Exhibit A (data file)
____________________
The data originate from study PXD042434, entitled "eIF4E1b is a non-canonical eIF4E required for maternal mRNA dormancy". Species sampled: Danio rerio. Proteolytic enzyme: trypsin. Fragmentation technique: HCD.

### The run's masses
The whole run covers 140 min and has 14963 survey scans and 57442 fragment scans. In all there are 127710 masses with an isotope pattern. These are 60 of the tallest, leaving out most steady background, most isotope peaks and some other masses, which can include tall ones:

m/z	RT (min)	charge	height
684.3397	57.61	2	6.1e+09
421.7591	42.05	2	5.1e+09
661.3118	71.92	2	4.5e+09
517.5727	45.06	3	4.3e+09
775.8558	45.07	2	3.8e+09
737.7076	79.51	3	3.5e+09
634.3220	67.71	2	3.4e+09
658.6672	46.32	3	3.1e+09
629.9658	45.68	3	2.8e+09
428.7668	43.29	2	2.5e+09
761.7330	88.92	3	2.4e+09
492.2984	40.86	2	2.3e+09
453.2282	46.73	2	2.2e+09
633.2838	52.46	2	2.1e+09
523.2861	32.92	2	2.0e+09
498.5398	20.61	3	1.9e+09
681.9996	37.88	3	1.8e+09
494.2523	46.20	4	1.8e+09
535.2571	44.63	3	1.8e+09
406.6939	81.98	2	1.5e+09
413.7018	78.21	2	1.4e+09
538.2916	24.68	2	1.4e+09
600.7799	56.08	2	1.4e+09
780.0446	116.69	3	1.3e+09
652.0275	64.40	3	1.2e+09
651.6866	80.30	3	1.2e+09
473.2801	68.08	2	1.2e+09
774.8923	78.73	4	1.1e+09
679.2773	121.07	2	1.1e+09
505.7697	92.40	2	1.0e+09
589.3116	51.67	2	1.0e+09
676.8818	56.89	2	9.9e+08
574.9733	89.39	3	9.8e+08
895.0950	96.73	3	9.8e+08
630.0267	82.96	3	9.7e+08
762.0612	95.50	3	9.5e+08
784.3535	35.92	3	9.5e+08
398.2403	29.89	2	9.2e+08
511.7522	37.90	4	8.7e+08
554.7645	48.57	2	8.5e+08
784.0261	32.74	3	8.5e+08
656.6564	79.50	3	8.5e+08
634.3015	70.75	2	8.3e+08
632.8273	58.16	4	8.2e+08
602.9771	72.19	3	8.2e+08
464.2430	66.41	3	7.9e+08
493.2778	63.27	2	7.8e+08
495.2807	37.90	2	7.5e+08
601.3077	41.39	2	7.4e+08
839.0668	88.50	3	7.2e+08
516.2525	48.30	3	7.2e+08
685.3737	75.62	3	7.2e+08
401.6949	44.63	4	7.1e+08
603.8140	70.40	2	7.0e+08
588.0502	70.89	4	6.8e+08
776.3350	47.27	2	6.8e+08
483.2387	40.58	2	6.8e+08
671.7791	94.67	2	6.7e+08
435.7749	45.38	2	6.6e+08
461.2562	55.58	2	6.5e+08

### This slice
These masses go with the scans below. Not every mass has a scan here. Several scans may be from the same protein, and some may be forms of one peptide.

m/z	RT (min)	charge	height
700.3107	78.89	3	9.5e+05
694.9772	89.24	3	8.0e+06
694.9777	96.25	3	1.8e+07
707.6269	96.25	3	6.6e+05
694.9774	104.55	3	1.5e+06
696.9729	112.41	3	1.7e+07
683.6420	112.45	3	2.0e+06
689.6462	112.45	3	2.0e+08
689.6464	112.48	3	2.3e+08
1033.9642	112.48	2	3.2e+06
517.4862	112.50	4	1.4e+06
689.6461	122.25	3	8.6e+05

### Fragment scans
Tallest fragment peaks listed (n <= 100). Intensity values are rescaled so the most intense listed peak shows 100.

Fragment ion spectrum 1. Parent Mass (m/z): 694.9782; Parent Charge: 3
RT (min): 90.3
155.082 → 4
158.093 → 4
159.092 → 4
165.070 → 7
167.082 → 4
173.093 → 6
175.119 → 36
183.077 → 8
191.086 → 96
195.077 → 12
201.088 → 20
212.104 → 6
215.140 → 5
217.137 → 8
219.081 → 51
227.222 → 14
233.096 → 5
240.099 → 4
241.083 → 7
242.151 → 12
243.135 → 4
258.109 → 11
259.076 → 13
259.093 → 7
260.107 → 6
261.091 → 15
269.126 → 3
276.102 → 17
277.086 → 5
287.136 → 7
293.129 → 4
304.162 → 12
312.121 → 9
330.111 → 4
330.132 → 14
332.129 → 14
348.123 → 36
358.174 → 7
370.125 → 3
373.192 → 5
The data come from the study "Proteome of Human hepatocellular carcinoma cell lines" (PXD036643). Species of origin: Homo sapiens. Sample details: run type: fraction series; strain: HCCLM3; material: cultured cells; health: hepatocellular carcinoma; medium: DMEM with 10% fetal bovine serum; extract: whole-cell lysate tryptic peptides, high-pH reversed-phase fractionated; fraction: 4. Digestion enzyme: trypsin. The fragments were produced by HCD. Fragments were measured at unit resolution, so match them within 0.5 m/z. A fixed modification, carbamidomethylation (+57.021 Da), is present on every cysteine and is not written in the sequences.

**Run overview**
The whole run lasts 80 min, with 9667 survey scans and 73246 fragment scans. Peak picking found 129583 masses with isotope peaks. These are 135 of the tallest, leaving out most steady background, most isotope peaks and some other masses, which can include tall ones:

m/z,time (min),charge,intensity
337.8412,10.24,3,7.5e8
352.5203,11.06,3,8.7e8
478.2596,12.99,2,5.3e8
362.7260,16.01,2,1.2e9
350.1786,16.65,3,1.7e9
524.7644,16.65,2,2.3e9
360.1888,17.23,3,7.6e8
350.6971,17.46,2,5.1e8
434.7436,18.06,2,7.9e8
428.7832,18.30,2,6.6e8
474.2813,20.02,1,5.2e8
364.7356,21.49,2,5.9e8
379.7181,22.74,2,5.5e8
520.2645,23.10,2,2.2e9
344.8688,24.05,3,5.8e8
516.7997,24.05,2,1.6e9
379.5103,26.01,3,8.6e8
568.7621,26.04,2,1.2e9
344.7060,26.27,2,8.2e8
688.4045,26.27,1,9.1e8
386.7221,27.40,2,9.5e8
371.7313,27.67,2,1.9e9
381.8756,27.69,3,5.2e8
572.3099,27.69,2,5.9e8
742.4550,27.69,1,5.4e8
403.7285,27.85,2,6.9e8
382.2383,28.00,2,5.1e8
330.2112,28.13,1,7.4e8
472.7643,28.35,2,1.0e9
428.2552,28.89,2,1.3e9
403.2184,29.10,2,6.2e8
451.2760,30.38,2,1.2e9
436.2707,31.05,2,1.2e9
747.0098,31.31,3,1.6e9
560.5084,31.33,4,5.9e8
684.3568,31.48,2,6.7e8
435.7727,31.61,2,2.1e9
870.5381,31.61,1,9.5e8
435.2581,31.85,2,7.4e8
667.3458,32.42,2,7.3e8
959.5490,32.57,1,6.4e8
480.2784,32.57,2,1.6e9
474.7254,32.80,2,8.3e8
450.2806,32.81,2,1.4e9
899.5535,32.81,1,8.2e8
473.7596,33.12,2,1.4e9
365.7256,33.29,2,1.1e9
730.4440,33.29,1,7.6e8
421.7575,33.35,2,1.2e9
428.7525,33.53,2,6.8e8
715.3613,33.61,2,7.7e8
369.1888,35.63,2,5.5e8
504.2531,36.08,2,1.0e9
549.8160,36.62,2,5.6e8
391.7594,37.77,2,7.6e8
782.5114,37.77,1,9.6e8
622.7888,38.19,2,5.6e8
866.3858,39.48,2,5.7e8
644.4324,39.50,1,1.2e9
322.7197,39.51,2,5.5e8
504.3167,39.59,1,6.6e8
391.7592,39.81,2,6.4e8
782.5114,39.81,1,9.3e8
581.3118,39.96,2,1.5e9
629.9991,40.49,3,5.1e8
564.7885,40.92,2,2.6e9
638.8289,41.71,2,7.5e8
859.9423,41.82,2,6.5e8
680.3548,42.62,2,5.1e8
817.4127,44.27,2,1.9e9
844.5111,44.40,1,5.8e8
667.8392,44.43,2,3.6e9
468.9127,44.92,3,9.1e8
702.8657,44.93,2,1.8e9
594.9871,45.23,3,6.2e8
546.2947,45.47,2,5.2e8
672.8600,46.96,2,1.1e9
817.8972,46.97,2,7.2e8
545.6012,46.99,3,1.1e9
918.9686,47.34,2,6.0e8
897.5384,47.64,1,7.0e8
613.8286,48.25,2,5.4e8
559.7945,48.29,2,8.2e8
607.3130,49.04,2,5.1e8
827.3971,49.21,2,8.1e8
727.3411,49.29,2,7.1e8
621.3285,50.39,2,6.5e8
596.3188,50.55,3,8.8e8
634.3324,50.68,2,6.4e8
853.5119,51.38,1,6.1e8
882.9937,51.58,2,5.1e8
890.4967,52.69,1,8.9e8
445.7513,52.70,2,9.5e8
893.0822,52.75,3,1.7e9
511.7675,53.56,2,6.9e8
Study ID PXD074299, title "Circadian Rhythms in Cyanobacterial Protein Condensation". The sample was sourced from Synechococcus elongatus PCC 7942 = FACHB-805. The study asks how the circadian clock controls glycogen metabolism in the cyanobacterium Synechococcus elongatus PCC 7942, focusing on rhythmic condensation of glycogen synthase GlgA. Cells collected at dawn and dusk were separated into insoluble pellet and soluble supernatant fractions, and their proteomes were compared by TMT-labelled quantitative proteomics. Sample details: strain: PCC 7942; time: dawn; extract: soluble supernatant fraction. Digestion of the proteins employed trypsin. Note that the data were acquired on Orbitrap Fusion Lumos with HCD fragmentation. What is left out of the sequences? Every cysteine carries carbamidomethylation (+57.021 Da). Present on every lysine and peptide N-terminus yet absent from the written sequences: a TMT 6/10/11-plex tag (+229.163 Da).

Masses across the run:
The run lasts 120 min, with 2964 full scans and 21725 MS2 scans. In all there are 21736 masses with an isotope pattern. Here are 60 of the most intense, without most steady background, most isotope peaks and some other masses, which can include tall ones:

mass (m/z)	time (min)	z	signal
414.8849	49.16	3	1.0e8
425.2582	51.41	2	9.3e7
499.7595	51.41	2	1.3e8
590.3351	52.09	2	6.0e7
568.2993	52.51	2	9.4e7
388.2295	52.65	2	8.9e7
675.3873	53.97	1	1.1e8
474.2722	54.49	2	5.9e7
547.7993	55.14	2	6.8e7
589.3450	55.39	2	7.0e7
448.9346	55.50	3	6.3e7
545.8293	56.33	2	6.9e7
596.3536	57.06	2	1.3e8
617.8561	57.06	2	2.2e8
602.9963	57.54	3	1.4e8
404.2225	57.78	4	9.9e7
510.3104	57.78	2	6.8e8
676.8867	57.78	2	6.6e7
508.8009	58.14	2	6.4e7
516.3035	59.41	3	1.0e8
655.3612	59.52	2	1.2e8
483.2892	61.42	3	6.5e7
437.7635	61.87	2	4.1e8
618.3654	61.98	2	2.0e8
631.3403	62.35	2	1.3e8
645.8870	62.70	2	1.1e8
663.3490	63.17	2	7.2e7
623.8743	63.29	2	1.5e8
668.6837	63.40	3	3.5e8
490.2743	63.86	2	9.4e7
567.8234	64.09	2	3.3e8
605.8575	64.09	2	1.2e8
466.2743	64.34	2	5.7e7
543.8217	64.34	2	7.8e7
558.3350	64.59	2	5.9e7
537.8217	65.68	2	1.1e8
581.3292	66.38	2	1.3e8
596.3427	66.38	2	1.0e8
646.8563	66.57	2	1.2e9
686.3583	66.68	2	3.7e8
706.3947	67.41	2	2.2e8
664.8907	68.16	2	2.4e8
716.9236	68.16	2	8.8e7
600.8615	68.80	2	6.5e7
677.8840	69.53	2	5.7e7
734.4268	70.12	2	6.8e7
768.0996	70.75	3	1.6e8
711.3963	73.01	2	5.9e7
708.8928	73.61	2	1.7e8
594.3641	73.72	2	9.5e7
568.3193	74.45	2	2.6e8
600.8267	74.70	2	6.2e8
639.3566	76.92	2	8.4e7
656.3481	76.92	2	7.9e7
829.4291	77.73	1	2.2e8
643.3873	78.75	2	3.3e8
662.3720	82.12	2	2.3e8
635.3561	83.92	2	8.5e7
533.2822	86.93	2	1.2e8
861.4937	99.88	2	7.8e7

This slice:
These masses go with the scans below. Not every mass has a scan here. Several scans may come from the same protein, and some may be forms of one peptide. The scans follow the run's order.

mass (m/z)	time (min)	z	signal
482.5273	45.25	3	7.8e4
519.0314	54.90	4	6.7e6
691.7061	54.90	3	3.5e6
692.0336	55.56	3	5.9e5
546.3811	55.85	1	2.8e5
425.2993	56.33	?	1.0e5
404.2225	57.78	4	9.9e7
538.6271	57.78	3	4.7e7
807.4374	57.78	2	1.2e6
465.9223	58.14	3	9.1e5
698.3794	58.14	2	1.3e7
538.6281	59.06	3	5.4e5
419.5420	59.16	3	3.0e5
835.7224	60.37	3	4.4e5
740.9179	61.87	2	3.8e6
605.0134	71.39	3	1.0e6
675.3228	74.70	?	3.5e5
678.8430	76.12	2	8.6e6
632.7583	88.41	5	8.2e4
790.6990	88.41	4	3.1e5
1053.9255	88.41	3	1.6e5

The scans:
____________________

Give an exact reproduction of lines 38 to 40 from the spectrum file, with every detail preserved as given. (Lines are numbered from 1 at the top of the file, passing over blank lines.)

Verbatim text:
895.0950	96.73	3	9.8e+08
630.0267	82.96	3	9.7e+08
762.0612	95.50	3	9.5e+08